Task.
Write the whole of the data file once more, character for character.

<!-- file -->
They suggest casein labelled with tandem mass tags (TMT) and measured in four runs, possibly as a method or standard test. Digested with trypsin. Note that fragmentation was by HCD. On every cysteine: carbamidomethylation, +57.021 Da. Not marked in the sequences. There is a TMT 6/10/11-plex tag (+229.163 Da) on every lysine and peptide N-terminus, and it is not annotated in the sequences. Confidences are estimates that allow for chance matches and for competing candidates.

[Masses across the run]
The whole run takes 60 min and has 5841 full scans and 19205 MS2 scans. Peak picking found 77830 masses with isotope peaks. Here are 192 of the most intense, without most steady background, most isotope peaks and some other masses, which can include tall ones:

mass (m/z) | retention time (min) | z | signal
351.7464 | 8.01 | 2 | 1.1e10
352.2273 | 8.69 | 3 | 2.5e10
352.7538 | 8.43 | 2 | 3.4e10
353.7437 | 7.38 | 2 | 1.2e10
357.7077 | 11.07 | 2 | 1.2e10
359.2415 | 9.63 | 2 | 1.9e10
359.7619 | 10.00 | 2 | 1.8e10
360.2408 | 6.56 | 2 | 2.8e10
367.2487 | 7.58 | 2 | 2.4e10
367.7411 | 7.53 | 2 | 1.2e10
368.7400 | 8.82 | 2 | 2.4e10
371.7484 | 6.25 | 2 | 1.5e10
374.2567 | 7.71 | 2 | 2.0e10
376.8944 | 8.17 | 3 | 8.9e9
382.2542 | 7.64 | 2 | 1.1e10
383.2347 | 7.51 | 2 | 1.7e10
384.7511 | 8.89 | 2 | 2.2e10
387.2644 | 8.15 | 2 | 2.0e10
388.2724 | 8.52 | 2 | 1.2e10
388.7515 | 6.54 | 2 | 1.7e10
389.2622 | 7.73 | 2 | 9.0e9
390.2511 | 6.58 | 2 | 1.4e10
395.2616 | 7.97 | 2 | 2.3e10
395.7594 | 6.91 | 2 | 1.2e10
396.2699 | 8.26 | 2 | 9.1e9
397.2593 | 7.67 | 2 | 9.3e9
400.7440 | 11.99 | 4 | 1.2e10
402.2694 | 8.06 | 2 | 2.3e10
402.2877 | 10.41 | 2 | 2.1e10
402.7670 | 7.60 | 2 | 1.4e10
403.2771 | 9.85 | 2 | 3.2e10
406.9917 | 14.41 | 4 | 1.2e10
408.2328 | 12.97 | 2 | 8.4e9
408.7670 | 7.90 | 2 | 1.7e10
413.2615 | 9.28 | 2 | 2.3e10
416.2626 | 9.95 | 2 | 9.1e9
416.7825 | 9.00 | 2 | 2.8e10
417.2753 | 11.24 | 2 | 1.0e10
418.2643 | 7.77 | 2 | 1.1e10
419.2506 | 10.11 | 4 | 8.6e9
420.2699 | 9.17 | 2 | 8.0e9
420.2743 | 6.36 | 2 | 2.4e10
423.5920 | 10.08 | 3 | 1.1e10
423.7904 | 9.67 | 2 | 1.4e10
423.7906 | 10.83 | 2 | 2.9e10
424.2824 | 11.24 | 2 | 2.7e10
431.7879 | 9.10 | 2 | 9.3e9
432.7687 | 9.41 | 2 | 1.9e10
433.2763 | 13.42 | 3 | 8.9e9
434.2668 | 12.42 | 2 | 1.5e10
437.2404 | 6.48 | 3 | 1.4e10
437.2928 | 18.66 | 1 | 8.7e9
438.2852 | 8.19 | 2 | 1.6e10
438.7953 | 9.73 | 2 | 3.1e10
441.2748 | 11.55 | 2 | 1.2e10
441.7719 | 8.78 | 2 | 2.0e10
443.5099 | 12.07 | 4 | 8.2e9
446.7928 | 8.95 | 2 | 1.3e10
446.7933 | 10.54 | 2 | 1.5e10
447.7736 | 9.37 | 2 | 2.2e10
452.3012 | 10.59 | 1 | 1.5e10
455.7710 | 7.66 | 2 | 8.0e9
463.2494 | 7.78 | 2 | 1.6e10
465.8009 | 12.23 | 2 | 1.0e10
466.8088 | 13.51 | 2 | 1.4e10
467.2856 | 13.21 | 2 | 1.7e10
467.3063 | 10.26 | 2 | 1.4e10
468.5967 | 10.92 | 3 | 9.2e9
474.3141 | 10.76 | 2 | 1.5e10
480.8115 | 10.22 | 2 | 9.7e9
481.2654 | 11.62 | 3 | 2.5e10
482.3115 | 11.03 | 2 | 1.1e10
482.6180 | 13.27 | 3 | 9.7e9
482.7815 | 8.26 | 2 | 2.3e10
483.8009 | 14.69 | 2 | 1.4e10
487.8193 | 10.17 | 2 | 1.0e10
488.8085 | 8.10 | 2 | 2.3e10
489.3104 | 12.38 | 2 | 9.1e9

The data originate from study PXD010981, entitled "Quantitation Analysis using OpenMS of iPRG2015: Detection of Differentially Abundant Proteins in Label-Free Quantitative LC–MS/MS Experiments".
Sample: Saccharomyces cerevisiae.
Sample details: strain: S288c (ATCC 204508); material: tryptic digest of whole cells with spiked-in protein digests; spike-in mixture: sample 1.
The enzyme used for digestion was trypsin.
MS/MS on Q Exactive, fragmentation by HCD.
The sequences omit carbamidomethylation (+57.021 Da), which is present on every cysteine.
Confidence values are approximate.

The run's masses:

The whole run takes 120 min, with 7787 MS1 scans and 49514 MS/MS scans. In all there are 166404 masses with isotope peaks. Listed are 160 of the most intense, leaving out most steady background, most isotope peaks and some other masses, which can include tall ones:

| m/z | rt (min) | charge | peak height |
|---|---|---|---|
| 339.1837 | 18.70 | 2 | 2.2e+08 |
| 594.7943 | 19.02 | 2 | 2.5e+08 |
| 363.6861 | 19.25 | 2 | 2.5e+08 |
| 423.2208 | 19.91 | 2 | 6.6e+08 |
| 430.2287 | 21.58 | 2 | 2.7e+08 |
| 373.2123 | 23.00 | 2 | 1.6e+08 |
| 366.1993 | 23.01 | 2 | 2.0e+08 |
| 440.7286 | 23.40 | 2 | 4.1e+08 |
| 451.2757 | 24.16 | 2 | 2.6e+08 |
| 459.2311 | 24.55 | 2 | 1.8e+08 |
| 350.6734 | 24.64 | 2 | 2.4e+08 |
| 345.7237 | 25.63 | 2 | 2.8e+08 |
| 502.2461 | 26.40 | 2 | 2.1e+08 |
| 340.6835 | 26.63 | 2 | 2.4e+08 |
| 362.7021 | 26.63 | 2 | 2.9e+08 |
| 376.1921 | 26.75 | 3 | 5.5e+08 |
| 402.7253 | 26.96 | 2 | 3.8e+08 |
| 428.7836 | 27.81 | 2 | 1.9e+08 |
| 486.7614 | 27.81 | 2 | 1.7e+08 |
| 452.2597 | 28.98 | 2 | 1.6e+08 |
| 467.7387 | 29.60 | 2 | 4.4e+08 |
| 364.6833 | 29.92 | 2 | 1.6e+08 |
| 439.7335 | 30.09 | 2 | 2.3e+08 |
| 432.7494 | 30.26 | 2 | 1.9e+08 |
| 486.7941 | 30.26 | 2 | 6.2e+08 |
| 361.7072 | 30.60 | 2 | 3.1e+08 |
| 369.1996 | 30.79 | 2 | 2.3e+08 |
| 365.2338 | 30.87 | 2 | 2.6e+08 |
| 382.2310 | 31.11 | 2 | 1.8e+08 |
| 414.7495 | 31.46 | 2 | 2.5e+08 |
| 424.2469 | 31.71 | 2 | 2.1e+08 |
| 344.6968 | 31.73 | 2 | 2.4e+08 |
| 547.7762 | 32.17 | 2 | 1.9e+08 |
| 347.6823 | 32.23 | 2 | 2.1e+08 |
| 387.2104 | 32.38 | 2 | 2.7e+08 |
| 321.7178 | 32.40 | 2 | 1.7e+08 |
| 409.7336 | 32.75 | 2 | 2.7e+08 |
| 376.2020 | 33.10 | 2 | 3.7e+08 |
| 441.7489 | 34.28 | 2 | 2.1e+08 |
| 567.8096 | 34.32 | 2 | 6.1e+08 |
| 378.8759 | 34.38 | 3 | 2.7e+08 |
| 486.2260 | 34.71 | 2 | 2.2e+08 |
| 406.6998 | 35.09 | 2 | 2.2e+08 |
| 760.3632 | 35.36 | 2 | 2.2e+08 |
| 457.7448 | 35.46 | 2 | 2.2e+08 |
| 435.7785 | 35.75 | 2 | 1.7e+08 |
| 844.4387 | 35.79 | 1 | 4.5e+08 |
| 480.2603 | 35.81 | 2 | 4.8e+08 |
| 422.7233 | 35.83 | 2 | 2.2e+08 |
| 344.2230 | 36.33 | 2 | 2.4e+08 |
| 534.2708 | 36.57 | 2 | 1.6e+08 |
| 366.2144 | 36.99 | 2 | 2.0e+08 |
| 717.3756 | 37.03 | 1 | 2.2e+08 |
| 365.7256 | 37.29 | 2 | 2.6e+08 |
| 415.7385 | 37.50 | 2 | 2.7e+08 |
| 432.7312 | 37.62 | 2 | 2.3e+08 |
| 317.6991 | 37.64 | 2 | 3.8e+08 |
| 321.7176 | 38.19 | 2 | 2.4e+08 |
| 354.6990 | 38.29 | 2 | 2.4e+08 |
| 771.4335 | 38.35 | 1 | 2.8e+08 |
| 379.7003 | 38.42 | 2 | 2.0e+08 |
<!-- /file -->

They suggest casein labelled with tandem mass tags (TMT) and measured in four runs, possibly as a method or standard test. Digested with trypsin. Note that fragmentation was by HCD. On every cysteine: carbamidomethylation, +57.021 Da. Not marked in the sequences. There is a TMT 6/10/11-plex tag (+229.163 Da) on every lysine and peptide N-terminus, and it is not annotated in the sequences. Confidences are estimates that allow for chance matches and for competing candidates.

[Masses across the run]
The whole run takes 60 min and has 5841 full scans and 19205 MS2 scans. Peak picking found 77830 masses with isotope peaks. Here are 192 of the most intense, without most steady background, most isotope peaks and some other masses, which can include tall ones:

mass (m/z) | retention time (min) | z | signal
351.7464 | 8.01 | 2 | 1.1e10
352.2273 | 8.69 | 3 | 2.5e10
352.7538 | 8.43 | 2 | 3.4e10
353.7437 | 7.38 | 2 | 1.2e10
357.7077 | 11.07 | 2 | 1.2e10
359.2415 | 9.63 | 2 | 1.9e10
359.7619 | 10.00 | 2 | 1.8e10
360.2408 | 6.56 | 2 | 2.8e10
367.2487 | 7.58 | 2 | 2.4e10
367.7411 | 7.53 | 2 | 1.2e10
368.7400 | 8.82 | 2 | 2.4e10
371.7484 | 6.25 | 2 | 1.5e10
374.2567 | 7.71 | 2 | 2.0e10
376.8944 | 8.17 | 3 | 8.9e9
382.2542 | 7.64 | 2 | 1.1e10
383.2347 | 7.51 | 2 | 1.7e10
384.7511 | 8.89 | 2 | 2.2e10
387.2644 | 8.15 | 2 | 2.0e10
388.2724 | 8.52 | 2 | 1.2e10
388.7515 | 6.54 | 2 | 1.7e10
389.2622 | 7.73 | 2 | 9.0e9
390.2511 | 6.58 | 2 | 1.4e10
395.2616 | 7.97 | 2 | 2.3e10
395.7594 | 6.91 | 2 | 1.2e10
396.2699 | 8.26 | 2 | 9.1e9
397.2593 | 7.67 | 2 | 9.3e9
400.7440 | 11.99 | 4 | 1.2e10
402.2694 | 8.06 | 2 | 2.3e10
402.2877 | 10.41 | 2 | 2.1e10
402.7670 | 7.60 | 2 | 1.4e10
403.2771 | 9.85 | 2 | 3.2e10
406.9917 | 14.41 | 4 | 1.2e10
408.2328 | 12.97 | 2 | 8.4e9
408.7670 | 7.90 | 2 | 1.7e10
413.2615 | 9.28 | 2 | 2.3e10
416.2626 | 9.95 | 2 | 9.1e9
416.7825 | 9.00 | 2 | 2.8e10
417.2753 | 11.24 | 2 | 1.0e10
418.2643 | 7.77 | 2 | 1.1e10
419.2506 | 10.11 | 4 | 8.6e9
420.2699 | 9.17 | 2 | 8.0e9
420.2743 | 6.36 | 2 | 2.4e10
423.5920 | 10.08 | 3 | 1.1e10
423.7904 | 9.67 | 2 | 1.4e10
423.7906 | 10.83 | 2 | 2.9e10
424.2824 | 11.24 | 2 | 2.7e10
431.7879 | 9.10 | 2 | 9.3e9
432.7687 | 9.41 | 2 | 1.9e10
433.2763 | 13.42 | 3 | 8.9e9
434.2668 | 12.42 | 2 | 1.5e10
437.2404 | 6.48 | 3 | 1.4e10
437.2928 | 18.66 | 1 | 8.7e9
438.2852 | 8.19 | 2 | 1.6e10
438.7953 | 9.73 | 2 | 3.1e10
441.2748 | 11.55 | 2 | 1.2e10
441.7719 | 8.78 | 2 | 2.0e10
443.5099 | 12.07 | 4 | 8.2e9
446.7928 | 8.95 | 2 | 1.3e10
446.7933 | 10.54 | 2 | 1.5e10
447.7736 | 9.37 | 2 | 2.2e10
452.3012 | 10.59 | 1 | 1.5e10
455.7710 | 7.66 | 2 | 8.0e9
463.2494 | 7.78 | 2 | 1.6e10
465.8009 | 12.23 | 2 | 1.0e10
466.8088 | 13.51 | 2 | 1.4e10
467.2856 | 13.21 | 2 | 1.7e10
467.3063 | 10.26 | 2 | 1.4e10
468.5967 | 10.92 | 3 | 9.2e9
474.3141 | 10.76 | 2 | 1.5e10
480.8115 | 10.22 | 2 | 9.7e9
481.2654 | 11.62 | 3 | 2.5e10
482.3115 | 11.03 | 2 | 1.1e10
482.6180 | 13.27 | 3 | 9.7e9
482.7815 | 8.26 | 2 | 2.3e10
483.8009 | 14.69 | 2 | 1.4e10
487.8193 | 10.17 | 2 | 1.0e10
488.8085 | 8.10 | 2 | 2.3e10
489.3104 | 12.38 | 2 | 9.1e9

The data originate from study PXD010981, entitled "Quantitation Analysis using OpenMS of iPRG2015: Detection of Differentially Abundant Proteins in Label-Free Quantitative LC–MS/MS Experiments".
Sample: Saccharomyces cerevisiae.
Sample details: strain: S288c (ATCC 204508); material: tryptic digest of whole cells with spiked-in protein digests; spike-in mixture: sample 1.
The enzyme used for digestion was trypsin.
MS/MS on Q Exactive, fragmentation by HCD.
The sequences omit carbamidomethylation (+57.021 Da), which is present on every cysteine.
Confidence values are approximate.

The run's masses:

The whole run takes 120 min, with 7787 MS1 scans and 49514 MS/MS scans. In all there are 166404 masses with isotope peaks. Listed are 160 of the most intense, leaving out most steady background, most isotope peaks and some other masses, which can include tall ones:

| m/z | rt (min) | charge | peak height |
|---|---|---|---|
| 339.1837 | 18.70 | 2 | 2.2e+08 |
| 594.7943 | 19.02 | 2 | 2.5e+08 |
| 363.6861 | 19.25 | 2 | 2.5e+08 |
| 423.2208 | 19.91 | 2 | 6.6e+08 |
| 430.2287 | 21.58 | 2 | 2.7e+08 |
| 373.2123 | 23.00 | 2 | 1.6e+08 |
| 366.1993 | 23.01 | 2 | 2.0e+08 |
| 440.7286 | 23.40 | 2 | 4.1e+08 |
| 451.2757 | 24.16 | 2 | 2.6e+08 |
| 459.2311 | 24.55 | 2 | 1.8e+08 |
| 350.6734 | 24.64 | 2 | 2.4e+08 |
| 345.7237 | 25.63 | 2 | 2.8e+08 |
| 502.2461 | 26.40 | 2 | 2.1e+08 |
| 340.6835 | 26.63 | 2 | 2.4e+08 |
| 362.7021 | 26.63 | 2 | 2.9e+08 |
| 376.1921 | 26.75 | 3 | 5.5e+08 |
| 402.7253 | 26.96 | 2 | 3.8e+08 |
| 428.7836 | 27.81 | 2 | 1.9e+08 |
| 486.7614 | 27.81 | 2 | 1.7e+08 |
| 452.2597 | 28.98 | 2 | 1.6e+08 |
| 467.7387 | 29.60 | 2 | 4.4e+08 |
| 364.6833 | 29.92 | 2 | 1.6e+08 |
| 439.7335 | 30.09 | 2 | 2.3e+08 |
| 432.7494 | 30.26 | 2 | 1.9e+08 |
| 486.7941 | 30.26 | 2 | 6.2e+08 |
| 361.7072 | 30.60 | 2 | 3.1e+08 |
| 369.1996 | 30.79 | 2 | 2.3e+08 |
| 365.2338 | 30.87 | 2 | 2.6e+08 |
| 382.2310 | 31.11 | 2 | 1.8e+08 |
| 414.7495 | 31.46 | 2 | 2.5e+08 |
| 424.2469 | 31.71 | 2 | 2.1e+08 |
| 344.6968 | 31.73 | 2 | 2.4e+08 |
| 547.7762 | 32.17 | 2 | 1.9e+08 |
| 347.6823 | 32.23 | 2 | 2.1e+08 |
| 387.2104 | 32.38 | 2 | 2.7e+08 |
| 321.7178 | 32.40 | 2 | 1.7e+08 |
| 409.7336 | 32.75 | 2 | 2.7e+08 |
| 376.2020 | 33.10 | 2 | 3.7e+08 |
| 441.7489 | 34.28 | 2 | 2.1e+08 |
| 567.8096 | 34.32 | 2 | 6.1e+08 |
| 378.8759 | 34.38 | 3 | 2.7e+08 |
| 486.2260 | 34.71 | 2 | 2.2e+08 |
| 406.6998 | 35.09 | 2 | 2.2e+08 |
| 760.3632 | 35.36 | 2 | 2.2e+08 |
| 457.7448 | 35.46 | 2 | 2.2e+08 |
| 435.7785 | 35.75 | 2 | 1.7e+08 |
| 844.4387 | 35.79 | 1 | 4.5e+08 |
| 480.2603 | 35.81 | 2 | 4.8e+08 |
| 422.7233 | 35.83 | 2 | 2.2e+08 |
| 344.2230 | 36.33 | 2 | 2.4e+08 |
| 534.2708 | 36.57 | 2 | 1.6e+08 |
| 366.2144 | 36.99 | 2 | 2.0e+08 |
| 717.3756 | 37.03 | 1 | 2.2e+08 |
| 365.7256 | 37.29 | 2 | 2.6e+08 |
| 415.7385 | 37.50 | 2 | 2.7e+08 |
| 432.7312 | 37.62 | 2 | 2.3e+08 |
| 317.6991 | 37.64 | 2 | 3.8e+08 |
| 321.7176 | 38.19 | 2 | 2.4e+08 |
| 354.6990 | 38.29 | 2 | 2.4e+08 |
| 771.4335 | 38.35 | 1 | 2.8e+08 |
| 379.7003 | 38.42 | 2 | 2.0e+08 |